We measured a 26% top-up for the Pixel 8 Pro in 15 minutes, while in 30 minutes we got to 47%, close to Google’s claims that it can hit 50% in half an hour. That is the same rate as the Pixel 7 Pro, in case you were wondering. And a full 1-100% charge takes 1 hours and 31 minutes, only slightly faster than its predecessor.

PhoneArena Charging Test Results:

 

Wireless charging peaks at 23W, but only if you use Google’s own Pixel Stand (2nd gen). We guess that has to do with heat again, and the Pixel Stand 2nd Gen does come with a built-in fan. You’ll be getting only up to 12W speeds with regular Qi chargers that support EPP (Extended Power Profile). As expected, reverse wireless charging is also available.

Google Pixel 8 Pro Competitors and Verdict

With its large screen size, extensive set of camera capabilities, and a starting price of $999, the Pixel 8 Pro is going against rivals like the Galaxy S23 Ultra and the iPhone 15 Pro Max. Both of these are great phones by brands with loyal following, so attracting buyers to join team Google will be quite the challenge.

Still, Google’s best phone yet offers an impressive set of features, specs, and exclusive extras at a competitive price. It’s in a good position to end up in many buyers’ shopping carts this holiday season – so long as no software glitches or hardware issues don’t spoil the latest Pixel phone launch, and based on our experience so far, we haven’t seen anything troubling.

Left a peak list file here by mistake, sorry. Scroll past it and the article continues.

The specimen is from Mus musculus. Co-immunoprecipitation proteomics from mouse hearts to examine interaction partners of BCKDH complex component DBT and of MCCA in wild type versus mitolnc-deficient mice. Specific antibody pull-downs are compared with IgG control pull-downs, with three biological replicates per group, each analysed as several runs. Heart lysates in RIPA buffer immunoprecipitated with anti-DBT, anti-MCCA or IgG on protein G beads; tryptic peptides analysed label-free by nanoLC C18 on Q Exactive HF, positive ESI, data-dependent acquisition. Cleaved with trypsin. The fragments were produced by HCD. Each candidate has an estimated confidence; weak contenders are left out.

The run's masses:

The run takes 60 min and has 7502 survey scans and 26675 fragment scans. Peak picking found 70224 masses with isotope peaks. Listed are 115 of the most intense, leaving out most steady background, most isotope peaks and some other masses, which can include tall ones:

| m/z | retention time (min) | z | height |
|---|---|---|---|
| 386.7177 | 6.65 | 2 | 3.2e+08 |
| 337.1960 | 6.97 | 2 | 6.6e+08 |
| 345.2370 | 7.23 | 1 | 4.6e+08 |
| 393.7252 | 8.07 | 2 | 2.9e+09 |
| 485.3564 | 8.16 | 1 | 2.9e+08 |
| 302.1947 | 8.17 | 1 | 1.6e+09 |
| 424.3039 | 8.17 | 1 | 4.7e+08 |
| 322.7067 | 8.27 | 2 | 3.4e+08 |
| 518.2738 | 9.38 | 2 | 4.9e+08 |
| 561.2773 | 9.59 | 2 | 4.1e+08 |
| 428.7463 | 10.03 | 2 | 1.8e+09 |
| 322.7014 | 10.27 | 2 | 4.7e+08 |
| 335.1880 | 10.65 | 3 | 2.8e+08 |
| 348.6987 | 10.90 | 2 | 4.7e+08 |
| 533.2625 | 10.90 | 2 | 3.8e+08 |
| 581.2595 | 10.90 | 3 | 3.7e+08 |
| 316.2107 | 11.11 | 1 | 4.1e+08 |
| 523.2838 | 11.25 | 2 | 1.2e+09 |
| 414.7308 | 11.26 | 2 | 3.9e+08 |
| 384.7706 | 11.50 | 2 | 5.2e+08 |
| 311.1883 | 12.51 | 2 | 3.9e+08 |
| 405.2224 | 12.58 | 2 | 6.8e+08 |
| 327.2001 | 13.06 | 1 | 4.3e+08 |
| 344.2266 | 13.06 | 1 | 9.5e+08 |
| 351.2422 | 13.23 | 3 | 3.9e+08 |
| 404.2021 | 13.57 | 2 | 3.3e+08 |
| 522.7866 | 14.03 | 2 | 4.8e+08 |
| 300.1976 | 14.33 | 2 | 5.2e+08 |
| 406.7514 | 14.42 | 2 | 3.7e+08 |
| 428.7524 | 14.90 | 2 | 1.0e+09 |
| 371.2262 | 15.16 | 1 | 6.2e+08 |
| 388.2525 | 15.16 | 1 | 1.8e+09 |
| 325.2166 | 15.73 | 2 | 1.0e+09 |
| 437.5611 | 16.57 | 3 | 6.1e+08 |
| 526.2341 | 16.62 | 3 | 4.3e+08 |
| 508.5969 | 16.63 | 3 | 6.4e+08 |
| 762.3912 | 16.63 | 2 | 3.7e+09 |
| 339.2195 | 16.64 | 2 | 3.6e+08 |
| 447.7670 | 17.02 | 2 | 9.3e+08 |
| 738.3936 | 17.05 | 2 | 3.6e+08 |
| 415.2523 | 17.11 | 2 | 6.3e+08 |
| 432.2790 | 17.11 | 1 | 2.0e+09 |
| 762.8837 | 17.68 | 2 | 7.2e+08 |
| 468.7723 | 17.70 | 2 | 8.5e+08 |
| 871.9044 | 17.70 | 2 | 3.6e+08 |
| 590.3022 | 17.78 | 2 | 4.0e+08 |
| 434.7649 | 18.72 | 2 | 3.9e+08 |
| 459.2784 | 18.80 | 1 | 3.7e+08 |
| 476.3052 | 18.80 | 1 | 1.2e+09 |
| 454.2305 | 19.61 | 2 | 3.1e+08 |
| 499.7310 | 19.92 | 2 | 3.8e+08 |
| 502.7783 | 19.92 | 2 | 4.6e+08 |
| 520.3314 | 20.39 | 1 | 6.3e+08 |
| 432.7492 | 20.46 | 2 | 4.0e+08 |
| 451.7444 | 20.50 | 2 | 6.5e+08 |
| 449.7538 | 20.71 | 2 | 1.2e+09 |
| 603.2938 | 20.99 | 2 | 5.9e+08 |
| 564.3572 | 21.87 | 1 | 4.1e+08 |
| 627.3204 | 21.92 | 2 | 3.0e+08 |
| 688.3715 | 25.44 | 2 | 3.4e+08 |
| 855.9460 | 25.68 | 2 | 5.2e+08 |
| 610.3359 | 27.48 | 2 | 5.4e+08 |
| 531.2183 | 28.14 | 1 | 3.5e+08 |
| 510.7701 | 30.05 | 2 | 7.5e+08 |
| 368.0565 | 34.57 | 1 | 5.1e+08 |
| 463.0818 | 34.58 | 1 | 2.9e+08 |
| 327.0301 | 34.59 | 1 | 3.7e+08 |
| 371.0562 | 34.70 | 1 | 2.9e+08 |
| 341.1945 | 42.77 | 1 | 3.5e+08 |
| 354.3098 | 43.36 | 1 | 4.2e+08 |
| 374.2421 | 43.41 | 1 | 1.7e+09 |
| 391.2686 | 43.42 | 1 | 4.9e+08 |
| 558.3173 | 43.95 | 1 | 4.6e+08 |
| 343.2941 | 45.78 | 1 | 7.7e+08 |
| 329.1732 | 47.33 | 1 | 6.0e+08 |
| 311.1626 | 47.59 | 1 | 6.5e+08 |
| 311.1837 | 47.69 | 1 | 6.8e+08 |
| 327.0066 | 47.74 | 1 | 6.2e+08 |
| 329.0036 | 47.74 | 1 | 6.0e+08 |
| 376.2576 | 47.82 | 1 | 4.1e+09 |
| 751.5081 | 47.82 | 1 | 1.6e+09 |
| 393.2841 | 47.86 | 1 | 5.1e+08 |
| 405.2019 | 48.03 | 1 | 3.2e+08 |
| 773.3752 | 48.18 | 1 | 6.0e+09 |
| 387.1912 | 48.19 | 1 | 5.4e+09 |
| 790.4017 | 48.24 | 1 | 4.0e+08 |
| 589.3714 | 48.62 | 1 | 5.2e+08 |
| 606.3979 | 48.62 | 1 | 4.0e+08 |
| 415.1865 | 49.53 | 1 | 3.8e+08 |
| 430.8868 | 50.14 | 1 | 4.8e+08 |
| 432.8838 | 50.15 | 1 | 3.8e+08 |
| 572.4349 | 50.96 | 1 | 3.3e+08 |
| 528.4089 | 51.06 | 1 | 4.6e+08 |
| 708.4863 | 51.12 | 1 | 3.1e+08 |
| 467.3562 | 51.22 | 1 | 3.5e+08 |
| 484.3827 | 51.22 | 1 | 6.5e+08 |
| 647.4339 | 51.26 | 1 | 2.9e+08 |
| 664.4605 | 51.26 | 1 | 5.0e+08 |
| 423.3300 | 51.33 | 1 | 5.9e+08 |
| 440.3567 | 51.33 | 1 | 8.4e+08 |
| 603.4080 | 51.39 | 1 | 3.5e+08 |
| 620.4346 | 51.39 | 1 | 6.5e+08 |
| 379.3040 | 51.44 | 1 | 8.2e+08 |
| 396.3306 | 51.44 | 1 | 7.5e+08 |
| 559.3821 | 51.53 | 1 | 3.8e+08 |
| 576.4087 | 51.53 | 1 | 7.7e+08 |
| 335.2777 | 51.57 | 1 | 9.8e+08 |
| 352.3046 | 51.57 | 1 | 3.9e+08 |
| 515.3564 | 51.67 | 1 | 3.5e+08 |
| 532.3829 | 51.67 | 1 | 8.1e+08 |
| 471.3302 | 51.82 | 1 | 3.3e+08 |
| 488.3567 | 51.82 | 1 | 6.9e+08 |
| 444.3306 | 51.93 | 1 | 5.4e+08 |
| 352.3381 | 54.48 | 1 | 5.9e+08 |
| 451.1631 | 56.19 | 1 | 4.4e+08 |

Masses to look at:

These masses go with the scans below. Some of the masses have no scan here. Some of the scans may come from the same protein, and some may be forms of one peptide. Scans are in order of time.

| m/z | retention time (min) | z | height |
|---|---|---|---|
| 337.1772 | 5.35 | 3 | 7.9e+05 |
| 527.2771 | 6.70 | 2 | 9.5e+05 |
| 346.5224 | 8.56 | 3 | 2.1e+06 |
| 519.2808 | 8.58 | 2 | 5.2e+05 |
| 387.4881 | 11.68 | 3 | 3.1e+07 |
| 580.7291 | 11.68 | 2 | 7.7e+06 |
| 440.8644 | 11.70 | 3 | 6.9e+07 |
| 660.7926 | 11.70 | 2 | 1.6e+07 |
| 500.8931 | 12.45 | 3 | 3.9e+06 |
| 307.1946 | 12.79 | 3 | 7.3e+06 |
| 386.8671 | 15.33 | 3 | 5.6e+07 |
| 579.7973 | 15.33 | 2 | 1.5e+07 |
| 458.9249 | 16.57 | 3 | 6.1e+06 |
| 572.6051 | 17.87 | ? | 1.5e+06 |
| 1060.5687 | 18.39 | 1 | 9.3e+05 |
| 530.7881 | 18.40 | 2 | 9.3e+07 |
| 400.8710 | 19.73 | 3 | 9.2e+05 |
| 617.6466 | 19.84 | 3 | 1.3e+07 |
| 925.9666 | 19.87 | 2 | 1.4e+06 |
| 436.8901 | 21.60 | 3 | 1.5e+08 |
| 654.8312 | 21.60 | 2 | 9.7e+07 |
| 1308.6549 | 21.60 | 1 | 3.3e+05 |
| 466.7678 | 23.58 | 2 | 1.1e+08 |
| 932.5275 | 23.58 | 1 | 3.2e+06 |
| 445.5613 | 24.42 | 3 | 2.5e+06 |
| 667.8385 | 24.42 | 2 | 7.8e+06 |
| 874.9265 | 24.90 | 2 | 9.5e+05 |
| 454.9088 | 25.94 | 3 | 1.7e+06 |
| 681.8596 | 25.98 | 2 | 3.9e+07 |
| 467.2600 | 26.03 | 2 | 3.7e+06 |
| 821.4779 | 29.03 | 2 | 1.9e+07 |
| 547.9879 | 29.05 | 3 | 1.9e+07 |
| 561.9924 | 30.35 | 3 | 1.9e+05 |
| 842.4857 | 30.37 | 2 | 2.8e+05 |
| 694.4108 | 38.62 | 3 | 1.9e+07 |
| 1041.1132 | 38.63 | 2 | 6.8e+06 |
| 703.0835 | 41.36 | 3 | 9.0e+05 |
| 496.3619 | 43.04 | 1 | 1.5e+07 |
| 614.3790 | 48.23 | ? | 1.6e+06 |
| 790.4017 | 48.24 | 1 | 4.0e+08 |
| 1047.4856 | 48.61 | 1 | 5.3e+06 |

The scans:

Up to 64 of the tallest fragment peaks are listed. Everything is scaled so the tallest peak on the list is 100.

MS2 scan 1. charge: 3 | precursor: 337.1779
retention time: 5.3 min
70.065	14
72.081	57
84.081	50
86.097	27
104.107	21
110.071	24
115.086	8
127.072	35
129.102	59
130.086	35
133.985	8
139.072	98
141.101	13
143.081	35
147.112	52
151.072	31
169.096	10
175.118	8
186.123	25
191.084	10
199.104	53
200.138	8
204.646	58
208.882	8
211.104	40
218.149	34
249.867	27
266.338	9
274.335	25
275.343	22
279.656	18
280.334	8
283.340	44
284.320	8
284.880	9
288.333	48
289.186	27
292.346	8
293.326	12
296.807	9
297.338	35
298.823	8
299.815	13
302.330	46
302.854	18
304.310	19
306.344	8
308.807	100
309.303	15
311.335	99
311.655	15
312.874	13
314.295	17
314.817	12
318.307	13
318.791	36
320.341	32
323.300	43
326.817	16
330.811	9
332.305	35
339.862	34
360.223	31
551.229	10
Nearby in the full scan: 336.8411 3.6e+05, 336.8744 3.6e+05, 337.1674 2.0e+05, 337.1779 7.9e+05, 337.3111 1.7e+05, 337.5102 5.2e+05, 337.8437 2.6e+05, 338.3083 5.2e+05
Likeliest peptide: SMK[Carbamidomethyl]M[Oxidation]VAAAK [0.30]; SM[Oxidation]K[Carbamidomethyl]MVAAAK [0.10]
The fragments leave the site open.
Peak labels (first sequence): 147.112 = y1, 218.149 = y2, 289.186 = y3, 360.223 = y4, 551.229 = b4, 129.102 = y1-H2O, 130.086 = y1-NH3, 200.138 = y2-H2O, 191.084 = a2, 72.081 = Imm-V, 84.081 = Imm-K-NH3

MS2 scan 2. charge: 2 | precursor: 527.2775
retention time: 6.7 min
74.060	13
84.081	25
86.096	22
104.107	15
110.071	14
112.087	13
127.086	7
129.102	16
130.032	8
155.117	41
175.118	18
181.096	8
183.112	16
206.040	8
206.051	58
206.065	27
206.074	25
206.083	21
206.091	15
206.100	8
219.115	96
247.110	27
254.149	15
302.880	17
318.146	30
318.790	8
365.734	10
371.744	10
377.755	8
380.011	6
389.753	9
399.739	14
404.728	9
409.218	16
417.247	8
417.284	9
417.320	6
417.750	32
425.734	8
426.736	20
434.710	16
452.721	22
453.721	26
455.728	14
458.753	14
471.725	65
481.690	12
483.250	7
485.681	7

As for the new AI tricks, they are neat little improvements, but would you really buy a new phone because it could swap a face on a picture? The thermometer is another addition that a large majority of people won’t care about. But the overall gradual improvements – the faster speed, the improved camera quality, and the brighter screen – are the feature that stand out the most. And of course, talk about setting a new standard with software updates! Seven years!

At the end of the day, the Pixel 8 Pro is about gradual improvements to a device that has been one of the top three phones out there. It’s an easy recommendation. However, there is still no one big new feature to really stand out and Google might need something big to convince Galaxy users and iPhone users to switch.